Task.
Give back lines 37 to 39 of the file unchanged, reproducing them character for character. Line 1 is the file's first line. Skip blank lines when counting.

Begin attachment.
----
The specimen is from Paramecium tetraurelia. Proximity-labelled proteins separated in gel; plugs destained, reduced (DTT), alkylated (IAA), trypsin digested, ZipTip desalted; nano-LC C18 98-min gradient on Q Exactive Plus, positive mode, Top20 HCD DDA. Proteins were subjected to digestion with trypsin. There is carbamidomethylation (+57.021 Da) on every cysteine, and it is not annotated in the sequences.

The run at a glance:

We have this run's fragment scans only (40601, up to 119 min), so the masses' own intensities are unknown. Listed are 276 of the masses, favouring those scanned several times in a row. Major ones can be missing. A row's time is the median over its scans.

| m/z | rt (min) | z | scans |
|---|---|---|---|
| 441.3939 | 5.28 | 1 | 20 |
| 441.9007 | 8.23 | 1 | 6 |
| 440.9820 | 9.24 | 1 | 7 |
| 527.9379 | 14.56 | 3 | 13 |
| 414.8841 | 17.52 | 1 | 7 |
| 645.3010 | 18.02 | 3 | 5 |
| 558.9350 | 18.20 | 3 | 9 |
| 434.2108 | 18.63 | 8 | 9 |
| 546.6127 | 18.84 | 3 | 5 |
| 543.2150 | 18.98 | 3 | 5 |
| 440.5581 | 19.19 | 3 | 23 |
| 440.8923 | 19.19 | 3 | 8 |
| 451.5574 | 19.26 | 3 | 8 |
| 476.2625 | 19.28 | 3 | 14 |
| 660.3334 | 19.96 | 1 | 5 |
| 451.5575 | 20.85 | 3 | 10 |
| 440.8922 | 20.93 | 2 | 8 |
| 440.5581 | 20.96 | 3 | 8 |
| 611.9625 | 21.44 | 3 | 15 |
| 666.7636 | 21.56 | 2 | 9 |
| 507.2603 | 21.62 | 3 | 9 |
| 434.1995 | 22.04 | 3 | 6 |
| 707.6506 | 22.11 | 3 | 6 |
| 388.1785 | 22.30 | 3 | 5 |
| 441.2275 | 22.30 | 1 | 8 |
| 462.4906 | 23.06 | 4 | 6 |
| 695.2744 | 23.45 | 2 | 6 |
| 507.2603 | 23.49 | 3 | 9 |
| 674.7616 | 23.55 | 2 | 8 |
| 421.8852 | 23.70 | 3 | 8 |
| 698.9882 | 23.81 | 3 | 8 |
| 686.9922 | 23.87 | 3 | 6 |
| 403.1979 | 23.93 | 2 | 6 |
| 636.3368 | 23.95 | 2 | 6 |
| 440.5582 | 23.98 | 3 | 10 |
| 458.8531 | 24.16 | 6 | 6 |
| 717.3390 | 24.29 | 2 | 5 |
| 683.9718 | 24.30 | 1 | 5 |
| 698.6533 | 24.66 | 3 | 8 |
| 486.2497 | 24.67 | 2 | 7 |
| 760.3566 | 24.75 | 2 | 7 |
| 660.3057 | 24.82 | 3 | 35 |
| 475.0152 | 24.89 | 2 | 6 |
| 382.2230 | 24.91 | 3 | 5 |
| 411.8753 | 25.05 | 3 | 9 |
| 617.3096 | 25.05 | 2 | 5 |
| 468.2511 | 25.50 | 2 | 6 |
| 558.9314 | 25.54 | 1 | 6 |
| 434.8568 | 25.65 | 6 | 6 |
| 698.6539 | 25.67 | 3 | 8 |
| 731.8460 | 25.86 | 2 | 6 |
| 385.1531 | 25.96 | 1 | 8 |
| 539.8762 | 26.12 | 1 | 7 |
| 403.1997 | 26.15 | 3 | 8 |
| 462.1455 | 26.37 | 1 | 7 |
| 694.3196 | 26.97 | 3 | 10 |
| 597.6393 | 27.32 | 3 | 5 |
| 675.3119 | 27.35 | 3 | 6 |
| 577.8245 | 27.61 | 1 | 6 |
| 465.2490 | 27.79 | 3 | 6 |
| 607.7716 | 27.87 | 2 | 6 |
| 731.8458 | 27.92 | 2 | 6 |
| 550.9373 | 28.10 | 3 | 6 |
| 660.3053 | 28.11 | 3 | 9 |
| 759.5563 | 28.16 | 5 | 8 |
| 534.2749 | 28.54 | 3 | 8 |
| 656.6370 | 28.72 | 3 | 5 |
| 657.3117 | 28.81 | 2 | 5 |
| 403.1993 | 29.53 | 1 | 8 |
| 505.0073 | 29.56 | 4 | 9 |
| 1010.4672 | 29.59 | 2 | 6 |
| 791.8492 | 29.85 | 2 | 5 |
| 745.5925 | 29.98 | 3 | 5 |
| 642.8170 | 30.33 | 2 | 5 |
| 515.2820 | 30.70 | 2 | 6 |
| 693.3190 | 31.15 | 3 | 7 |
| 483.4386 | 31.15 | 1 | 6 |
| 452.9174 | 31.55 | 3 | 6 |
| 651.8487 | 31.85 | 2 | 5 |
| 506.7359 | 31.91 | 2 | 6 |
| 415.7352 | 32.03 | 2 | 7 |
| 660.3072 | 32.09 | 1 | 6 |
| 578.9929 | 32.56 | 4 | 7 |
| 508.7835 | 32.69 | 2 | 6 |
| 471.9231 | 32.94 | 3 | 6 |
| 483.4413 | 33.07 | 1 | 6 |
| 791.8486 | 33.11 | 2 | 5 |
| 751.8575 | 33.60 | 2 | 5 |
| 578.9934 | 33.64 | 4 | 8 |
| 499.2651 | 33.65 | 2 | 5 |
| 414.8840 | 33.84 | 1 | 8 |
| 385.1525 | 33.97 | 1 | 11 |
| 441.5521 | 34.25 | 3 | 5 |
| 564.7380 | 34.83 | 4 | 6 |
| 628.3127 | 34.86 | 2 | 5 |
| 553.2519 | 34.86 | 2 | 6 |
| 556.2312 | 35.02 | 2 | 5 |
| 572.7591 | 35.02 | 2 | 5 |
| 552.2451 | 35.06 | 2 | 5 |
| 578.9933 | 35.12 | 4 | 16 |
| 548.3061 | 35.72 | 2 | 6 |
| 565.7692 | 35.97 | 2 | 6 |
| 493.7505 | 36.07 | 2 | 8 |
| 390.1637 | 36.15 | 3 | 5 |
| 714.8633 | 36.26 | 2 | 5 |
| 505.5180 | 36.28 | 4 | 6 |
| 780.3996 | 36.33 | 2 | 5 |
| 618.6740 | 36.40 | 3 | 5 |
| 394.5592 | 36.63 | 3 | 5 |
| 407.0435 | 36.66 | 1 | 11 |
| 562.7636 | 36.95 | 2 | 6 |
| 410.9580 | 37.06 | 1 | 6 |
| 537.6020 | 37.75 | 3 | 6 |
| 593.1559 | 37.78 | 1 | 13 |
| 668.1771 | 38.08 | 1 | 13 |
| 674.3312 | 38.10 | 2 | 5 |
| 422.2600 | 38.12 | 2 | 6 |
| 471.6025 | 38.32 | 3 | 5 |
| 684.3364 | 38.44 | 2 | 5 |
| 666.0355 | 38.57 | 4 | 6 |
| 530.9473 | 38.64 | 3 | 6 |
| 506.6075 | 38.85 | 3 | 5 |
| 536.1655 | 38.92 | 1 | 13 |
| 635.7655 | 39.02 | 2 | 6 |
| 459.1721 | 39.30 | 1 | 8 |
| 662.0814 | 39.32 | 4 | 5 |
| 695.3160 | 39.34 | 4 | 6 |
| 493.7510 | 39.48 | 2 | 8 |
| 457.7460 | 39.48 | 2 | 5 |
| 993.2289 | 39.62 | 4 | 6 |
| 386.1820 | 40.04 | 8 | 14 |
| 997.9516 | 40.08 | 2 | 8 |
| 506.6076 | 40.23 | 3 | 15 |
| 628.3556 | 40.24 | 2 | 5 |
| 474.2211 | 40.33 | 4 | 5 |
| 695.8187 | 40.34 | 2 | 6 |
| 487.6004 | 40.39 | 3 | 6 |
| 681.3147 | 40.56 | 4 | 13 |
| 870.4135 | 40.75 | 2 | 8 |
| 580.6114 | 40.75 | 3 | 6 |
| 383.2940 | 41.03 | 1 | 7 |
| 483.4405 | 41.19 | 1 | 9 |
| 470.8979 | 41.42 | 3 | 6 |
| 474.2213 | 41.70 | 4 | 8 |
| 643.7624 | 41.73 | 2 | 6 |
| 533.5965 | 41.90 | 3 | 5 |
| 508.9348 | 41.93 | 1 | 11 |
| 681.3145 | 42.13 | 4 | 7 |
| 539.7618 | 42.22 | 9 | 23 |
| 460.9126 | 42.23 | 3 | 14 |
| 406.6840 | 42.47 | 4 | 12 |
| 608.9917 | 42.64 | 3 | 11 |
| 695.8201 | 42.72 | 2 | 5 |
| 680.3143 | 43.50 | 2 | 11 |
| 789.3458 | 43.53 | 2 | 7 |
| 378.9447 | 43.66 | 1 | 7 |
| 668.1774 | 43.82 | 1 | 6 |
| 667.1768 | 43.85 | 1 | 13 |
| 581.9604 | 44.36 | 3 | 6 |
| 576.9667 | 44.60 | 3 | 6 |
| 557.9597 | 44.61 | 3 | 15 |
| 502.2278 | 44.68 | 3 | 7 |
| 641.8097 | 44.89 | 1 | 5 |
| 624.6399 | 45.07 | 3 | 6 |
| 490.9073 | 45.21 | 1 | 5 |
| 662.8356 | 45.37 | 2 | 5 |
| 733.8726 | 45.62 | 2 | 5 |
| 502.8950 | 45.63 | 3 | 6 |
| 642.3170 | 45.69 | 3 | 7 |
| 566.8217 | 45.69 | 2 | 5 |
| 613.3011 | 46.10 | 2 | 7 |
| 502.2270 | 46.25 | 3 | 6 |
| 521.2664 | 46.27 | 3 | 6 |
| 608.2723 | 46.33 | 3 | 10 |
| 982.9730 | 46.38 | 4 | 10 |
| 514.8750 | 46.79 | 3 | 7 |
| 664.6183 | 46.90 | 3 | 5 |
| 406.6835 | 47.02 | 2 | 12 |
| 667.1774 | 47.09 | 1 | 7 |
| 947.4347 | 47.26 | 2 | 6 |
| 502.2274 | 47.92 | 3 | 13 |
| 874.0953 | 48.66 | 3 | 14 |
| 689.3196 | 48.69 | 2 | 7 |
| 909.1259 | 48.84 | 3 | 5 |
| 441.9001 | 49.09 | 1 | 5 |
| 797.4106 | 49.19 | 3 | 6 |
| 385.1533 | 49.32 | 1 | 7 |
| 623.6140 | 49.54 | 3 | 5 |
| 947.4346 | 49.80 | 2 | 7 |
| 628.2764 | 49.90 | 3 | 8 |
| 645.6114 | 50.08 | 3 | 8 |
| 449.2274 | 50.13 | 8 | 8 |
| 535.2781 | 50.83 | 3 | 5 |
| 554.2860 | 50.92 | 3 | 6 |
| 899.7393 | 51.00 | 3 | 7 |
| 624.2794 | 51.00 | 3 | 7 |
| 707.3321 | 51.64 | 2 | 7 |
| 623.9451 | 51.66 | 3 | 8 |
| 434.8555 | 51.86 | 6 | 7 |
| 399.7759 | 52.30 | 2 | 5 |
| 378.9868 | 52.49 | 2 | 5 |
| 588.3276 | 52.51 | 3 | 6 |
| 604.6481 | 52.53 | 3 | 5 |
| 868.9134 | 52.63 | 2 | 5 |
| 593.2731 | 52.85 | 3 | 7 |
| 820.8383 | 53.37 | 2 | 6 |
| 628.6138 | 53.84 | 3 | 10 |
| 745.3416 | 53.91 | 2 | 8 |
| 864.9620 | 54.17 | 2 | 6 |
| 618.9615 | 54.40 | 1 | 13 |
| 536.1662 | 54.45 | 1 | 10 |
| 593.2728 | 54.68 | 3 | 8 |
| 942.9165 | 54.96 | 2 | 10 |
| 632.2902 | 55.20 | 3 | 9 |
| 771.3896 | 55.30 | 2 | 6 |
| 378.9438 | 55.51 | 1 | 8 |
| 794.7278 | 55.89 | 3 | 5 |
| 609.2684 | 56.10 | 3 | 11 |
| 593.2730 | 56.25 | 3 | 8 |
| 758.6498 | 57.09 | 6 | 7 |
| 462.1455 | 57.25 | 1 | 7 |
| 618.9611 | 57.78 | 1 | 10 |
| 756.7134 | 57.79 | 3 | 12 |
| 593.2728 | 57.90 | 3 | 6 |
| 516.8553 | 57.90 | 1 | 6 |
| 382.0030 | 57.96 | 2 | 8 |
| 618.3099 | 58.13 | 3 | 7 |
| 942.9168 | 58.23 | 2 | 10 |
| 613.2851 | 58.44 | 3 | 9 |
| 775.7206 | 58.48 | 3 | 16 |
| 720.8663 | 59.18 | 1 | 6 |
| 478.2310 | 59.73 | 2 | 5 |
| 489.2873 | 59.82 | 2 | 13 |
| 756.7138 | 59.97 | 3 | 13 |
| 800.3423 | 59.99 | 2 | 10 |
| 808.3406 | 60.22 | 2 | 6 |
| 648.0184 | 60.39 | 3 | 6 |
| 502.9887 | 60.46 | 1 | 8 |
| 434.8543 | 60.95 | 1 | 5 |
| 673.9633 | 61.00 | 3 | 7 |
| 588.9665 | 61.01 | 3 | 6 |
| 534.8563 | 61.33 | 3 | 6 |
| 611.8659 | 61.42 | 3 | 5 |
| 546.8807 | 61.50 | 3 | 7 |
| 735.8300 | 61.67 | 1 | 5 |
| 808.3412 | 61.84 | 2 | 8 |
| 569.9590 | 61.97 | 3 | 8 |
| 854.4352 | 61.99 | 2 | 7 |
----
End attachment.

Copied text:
| 686.9922 | 23.87 | 3 | 6 |
| 403.1979 | 23.93 | 2 | 6 |
| 636.3368 | 23.95 | 2 | 6 |